The general scope is defined as in-space (surface and off-surface) use of space reactors. In order to be successful, a standards development effort would need to be appropriately scoped such that there is a meaningful span of effort, but not one so broad to be watered down or to infringe upon other development efforts. To that end, it is proposed that the standards development activity have the following guiderails:
- Design-agnostic (i.e., not favoring any particular nuclear fuel, moderator, heat rejection system, etc.);
- Use-agnostic (i.e., not confined to use in spacecraft, on landers, on rovers, etc.);
- Sponsor-agnostic (i.e., not confined to a government-sponsored, purely commercial, or hybrid mission);
- In-space aspects only (i.e., operation in-space, and specifically not ground testing or on-Earth operation);
- All modes of operation (i.e., startup, low-to-full power, shutdown, restart, etc.);
- All normal and accident conditions (e.g., normal operation, transients and anticipated operational occurrences, design/licensing basis accidents, beyond-design/licensing basis accidents);
- Safety and safety/security interface (but not solely security issues);
- Design and build only as it directly affects operation (i.e., not methods for demonstrating the safety basis, not addressing terrestrial licensing issues, etc.);
- Objectives and processes (i.e., not prescribing specific engineered safety features but describing the objectives and safety functions of engineered safety features and how their safety benefit can be traded against other mission demands);
- Limited human-rating considerations (e.g., not focused on crew safety and proximity operations aspects in general while still addressing access in the context of reactor servicing, etc.); and
- Limited planetary protection considerations (e.g., consideration of harmful contamination aspects related to the Outer Space Treaty insofar as they are affected by design but leaving forward planetary protection hardware standards to other and existing guidance).
As progress is made, it may make sense to refine some of these guiderails.
space nuclear, space reactor, safe in-space use, space nuclear safety
Currently there is no draft or accepted standard for design, fabrication, deployment, operation or disposal of in-space reactors in terms of their safe use in-space, meaning that government sponsors or commercial entities have no clear starting point for reliably and predictably demonstrating the safe design of their systems during this phase of flight. Terrestrial standards provide a solid analogue but are written from the perspective of nuclear facilities on Earth, where access for maintenance, weight, in-space natural radiation fields, access to off-site fluid systems, etc. are not at issue. This presents a challenge both to government sponsors (e.g., NASA, DoD), as well as to entities that may need to represent the government’s interests in future commercial activities (e.g., the US’ obligations under the Outer Space Treaty and UN Conventions related to nuclear activities with the potential to affect Earth’s biosphere).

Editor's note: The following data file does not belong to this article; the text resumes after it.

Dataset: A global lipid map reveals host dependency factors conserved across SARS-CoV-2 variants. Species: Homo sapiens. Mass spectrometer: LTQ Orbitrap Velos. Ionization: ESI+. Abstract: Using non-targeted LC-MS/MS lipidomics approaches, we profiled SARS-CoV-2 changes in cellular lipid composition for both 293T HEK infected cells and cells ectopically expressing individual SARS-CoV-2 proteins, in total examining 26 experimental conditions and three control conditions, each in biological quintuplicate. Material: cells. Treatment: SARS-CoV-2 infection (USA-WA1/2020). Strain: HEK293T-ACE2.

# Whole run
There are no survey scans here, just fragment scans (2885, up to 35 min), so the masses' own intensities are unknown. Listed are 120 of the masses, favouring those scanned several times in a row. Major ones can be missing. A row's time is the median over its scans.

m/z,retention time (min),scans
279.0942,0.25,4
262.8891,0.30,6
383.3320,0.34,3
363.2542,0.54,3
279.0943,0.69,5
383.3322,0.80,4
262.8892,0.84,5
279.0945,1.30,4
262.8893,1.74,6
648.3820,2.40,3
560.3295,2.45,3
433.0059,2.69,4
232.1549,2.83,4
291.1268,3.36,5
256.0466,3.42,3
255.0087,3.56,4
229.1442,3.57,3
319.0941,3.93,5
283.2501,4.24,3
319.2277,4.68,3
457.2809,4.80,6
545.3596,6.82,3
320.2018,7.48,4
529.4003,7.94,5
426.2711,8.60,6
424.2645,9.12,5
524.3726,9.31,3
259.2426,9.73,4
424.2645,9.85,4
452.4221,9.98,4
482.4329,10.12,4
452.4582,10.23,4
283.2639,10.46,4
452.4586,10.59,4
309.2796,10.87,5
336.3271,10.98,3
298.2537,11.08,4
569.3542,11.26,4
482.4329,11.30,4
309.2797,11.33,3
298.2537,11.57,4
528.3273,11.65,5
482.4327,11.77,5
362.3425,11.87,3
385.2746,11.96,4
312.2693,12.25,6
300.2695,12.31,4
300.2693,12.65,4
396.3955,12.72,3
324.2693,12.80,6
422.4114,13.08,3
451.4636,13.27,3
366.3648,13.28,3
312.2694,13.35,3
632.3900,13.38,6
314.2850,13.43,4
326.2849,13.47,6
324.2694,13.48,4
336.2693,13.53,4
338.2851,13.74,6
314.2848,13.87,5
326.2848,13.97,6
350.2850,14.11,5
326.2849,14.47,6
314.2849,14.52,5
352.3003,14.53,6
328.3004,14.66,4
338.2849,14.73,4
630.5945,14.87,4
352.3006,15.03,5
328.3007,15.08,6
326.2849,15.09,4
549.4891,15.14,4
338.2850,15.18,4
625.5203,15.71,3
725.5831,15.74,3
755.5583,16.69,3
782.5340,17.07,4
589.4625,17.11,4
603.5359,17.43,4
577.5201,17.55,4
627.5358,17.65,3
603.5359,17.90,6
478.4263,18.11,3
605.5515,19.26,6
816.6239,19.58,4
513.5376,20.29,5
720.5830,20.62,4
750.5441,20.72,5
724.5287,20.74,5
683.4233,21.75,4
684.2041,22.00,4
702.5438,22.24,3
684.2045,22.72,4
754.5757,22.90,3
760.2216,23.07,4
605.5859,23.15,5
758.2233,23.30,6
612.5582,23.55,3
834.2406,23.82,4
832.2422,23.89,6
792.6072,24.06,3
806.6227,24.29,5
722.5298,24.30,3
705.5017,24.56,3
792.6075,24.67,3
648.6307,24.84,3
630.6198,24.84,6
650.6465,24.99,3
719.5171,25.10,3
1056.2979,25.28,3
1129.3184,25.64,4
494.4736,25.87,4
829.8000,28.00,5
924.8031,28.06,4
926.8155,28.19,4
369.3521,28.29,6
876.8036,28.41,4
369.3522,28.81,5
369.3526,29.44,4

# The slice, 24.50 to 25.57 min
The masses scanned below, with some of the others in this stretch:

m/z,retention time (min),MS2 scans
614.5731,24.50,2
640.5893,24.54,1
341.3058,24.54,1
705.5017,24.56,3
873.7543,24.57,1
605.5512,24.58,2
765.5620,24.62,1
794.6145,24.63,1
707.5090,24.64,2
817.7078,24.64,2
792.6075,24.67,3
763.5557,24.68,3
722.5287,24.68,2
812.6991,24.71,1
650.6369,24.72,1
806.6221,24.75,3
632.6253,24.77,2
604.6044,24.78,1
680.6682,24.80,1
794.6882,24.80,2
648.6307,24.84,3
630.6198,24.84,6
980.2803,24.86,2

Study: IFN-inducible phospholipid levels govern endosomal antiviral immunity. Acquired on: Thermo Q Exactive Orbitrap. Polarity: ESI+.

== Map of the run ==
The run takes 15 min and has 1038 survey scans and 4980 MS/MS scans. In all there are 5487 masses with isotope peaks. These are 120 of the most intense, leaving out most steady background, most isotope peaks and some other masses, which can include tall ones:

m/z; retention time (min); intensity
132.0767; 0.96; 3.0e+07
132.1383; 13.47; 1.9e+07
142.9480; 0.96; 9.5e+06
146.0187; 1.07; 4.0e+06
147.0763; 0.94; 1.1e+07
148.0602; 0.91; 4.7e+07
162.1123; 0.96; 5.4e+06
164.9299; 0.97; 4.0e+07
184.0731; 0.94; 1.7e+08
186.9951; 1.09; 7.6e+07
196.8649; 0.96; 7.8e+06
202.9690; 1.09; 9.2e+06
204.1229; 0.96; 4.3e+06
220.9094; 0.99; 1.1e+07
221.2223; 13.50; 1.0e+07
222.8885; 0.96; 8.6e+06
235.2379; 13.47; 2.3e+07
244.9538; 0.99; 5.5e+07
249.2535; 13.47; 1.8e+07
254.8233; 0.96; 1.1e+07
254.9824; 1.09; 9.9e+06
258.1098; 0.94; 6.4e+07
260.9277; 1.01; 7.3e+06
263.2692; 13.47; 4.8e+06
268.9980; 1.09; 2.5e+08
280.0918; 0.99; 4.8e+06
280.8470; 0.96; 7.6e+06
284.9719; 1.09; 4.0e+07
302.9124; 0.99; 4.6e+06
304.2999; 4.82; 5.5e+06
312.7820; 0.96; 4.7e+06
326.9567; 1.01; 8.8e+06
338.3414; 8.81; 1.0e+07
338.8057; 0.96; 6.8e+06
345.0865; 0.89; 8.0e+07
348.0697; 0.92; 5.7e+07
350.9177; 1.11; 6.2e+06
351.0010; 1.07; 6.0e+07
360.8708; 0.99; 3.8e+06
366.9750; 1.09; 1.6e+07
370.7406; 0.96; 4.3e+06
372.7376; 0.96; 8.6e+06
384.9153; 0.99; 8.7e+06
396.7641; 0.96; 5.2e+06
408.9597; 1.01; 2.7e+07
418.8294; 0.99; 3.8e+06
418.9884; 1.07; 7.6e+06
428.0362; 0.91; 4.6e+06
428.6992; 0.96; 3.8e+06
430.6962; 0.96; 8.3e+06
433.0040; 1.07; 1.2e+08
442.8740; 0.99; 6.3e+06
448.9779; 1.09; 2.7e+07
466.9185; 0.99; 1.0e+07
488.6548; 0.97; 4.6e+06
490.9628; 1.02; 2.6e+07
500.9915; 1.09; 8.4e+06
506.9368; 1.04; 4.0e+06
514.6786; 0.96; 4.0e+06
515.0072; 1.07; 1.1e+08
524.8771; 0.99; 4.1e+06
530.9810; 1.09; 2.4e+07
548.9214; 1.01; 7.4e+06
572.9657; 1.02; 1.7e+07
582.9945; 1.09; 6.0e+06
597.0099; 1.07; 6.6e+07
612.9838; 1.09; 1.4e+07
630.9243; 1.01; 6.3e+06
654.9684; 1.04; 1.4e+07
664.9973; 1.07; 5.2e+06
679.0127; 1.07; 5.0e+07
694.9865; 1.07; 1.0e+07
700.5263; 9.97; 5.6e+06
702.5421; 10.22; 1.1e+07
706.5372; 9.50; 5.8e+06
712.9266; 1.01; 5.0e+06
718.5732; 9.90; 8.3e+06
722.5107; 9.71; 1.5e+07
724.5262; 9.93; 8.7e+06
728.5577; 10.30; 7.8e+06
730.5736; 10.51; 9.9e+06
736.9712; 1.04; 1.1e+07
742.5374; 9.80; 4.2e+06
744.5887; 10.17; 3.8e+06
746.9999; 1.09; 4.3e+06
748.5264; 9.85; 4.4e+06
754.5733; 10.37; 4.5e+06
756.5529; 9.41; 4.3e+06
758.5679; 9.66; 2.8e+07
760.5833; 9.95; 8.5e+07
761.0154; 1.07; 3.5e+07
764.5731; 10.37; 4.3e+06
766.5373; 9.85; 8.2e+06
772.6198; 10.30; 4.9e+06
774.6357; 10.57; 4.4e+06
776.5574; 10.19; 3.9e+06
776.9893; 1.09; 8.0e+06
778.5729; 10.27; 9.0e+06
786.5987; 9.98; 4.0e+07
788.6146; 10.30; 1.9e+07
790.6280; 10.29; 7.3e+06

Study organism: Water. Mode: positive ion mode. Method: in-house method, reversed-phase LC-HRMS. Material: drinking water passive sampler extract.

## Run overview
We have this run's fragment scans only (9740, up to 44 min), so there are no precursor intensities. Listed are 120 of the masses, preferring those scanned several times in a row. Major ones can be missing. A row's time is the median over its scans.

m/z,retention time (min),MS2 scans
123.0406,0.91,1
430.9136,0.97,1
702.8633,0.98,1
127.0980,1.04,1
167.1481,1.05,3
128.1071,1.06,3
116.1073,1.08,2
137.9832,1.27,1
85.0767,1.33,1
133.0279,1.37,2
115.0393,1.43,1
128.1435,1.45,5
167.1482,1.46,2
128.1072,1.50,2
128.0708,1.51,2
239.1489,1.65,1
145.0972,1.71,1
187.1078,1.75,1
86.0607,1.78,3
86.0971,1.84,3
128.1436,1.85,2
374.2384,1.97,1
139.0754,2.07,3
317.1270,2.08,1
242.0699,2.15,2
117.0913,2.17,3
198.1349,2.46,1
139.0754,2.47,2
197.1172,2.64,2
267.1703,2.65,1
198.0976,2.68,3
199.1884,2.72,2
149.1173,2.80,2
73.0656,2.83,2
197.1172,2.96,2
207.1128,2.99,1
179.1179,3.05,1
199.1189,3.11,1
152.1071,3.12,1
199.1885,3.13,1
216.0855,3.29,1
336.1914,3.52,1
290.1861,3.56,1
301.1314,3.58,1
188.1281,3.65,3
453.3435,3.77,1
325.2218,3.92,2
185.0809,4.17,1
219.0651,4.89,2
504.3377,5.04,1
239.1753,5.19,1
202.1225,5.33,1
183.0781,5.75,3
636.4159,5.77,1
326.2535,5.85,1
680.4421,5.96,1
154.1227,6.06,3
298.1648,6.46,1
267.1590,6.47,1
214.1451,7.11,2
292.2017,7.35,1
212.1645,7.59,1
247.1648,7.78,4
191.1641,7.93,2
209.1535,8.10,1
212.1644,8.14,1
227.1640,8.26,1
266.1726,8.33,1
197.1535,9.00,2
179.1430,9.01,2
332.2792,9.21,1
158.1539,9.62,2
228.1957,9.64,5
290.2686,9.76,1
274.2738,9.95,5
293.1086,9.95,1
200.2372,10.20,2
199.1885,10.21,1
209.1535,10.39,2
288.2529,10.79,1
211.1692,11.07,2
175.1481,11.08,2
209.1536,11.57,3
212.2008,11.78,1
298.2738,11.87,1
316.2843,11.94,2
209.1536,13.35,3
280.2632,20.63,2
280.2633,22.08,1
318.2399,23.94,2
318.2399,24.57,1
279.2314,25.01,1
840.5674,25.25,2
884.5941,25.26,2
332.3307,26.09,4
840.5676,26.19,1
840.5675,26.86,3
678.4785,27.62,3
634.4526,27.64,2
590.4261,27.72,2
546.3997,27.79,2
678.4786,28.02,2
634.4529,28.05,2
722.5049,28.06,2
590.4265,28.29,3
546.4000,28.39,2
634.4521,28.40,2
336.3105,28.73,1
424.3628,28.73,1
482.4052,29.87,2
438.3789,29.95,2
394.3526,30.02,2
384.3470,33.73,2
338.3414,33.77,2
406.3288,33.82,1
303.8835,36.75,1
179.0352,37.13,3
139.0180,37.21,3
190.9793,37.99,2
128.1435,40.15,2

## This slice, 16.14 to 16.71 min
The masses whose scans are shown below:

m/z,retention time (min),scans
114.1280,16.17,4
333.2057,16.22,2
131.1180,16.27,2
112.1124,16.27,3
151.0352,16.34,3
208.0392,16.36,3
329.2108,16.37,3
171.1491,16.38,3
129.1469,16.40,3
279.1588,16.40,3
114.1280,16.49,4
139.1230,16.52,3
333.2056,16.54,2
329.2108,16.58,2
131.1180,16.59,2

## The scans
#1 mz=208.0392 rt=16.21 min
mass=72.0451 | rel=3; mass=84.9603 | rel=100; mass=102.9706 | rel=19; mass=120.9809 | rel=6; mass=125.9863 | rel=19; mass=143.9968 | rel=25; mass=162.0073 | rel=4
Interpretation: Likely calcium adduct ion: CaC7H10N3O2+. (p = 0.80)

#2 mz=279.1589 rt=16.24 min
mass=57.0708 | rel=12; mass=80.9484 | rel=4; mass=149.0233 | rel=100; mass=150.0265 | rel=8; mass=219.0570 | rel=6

At present, there are no known standard development efforts in this area. Historically, only government-sponsored missions have sought to use space reactors, and each program has developed its own practice for safe in-space operation, prior to the program ultimately being terminated (in all cases except the 1965 SNAP10A/SNAPSHOT launch and subsequent operation).
Alternative options were considered, including:
- Do nothing
- Develop an agency-specific standard
- Develop a joint agency standard
- Encourage an industry-development standard
- Develop a voluntary consensus standard
NASA/OSMA judged the final of these approaches to be the best fit. The primary benefits of this approach are its inclusivity of stakeholders, its broad use case, and its highly-durable form. The primary detriments are the very time-consuming and resource-intensive nature of such activities and the potential for producing a diluted standard owing to its consensus nature. If a Federal regulator is established in this area down the road, that regulator can opt to endorse the standard (with or without exception) as an acceptable means of meeting regulations in this area.
The title and scope are in draft form and are under development within this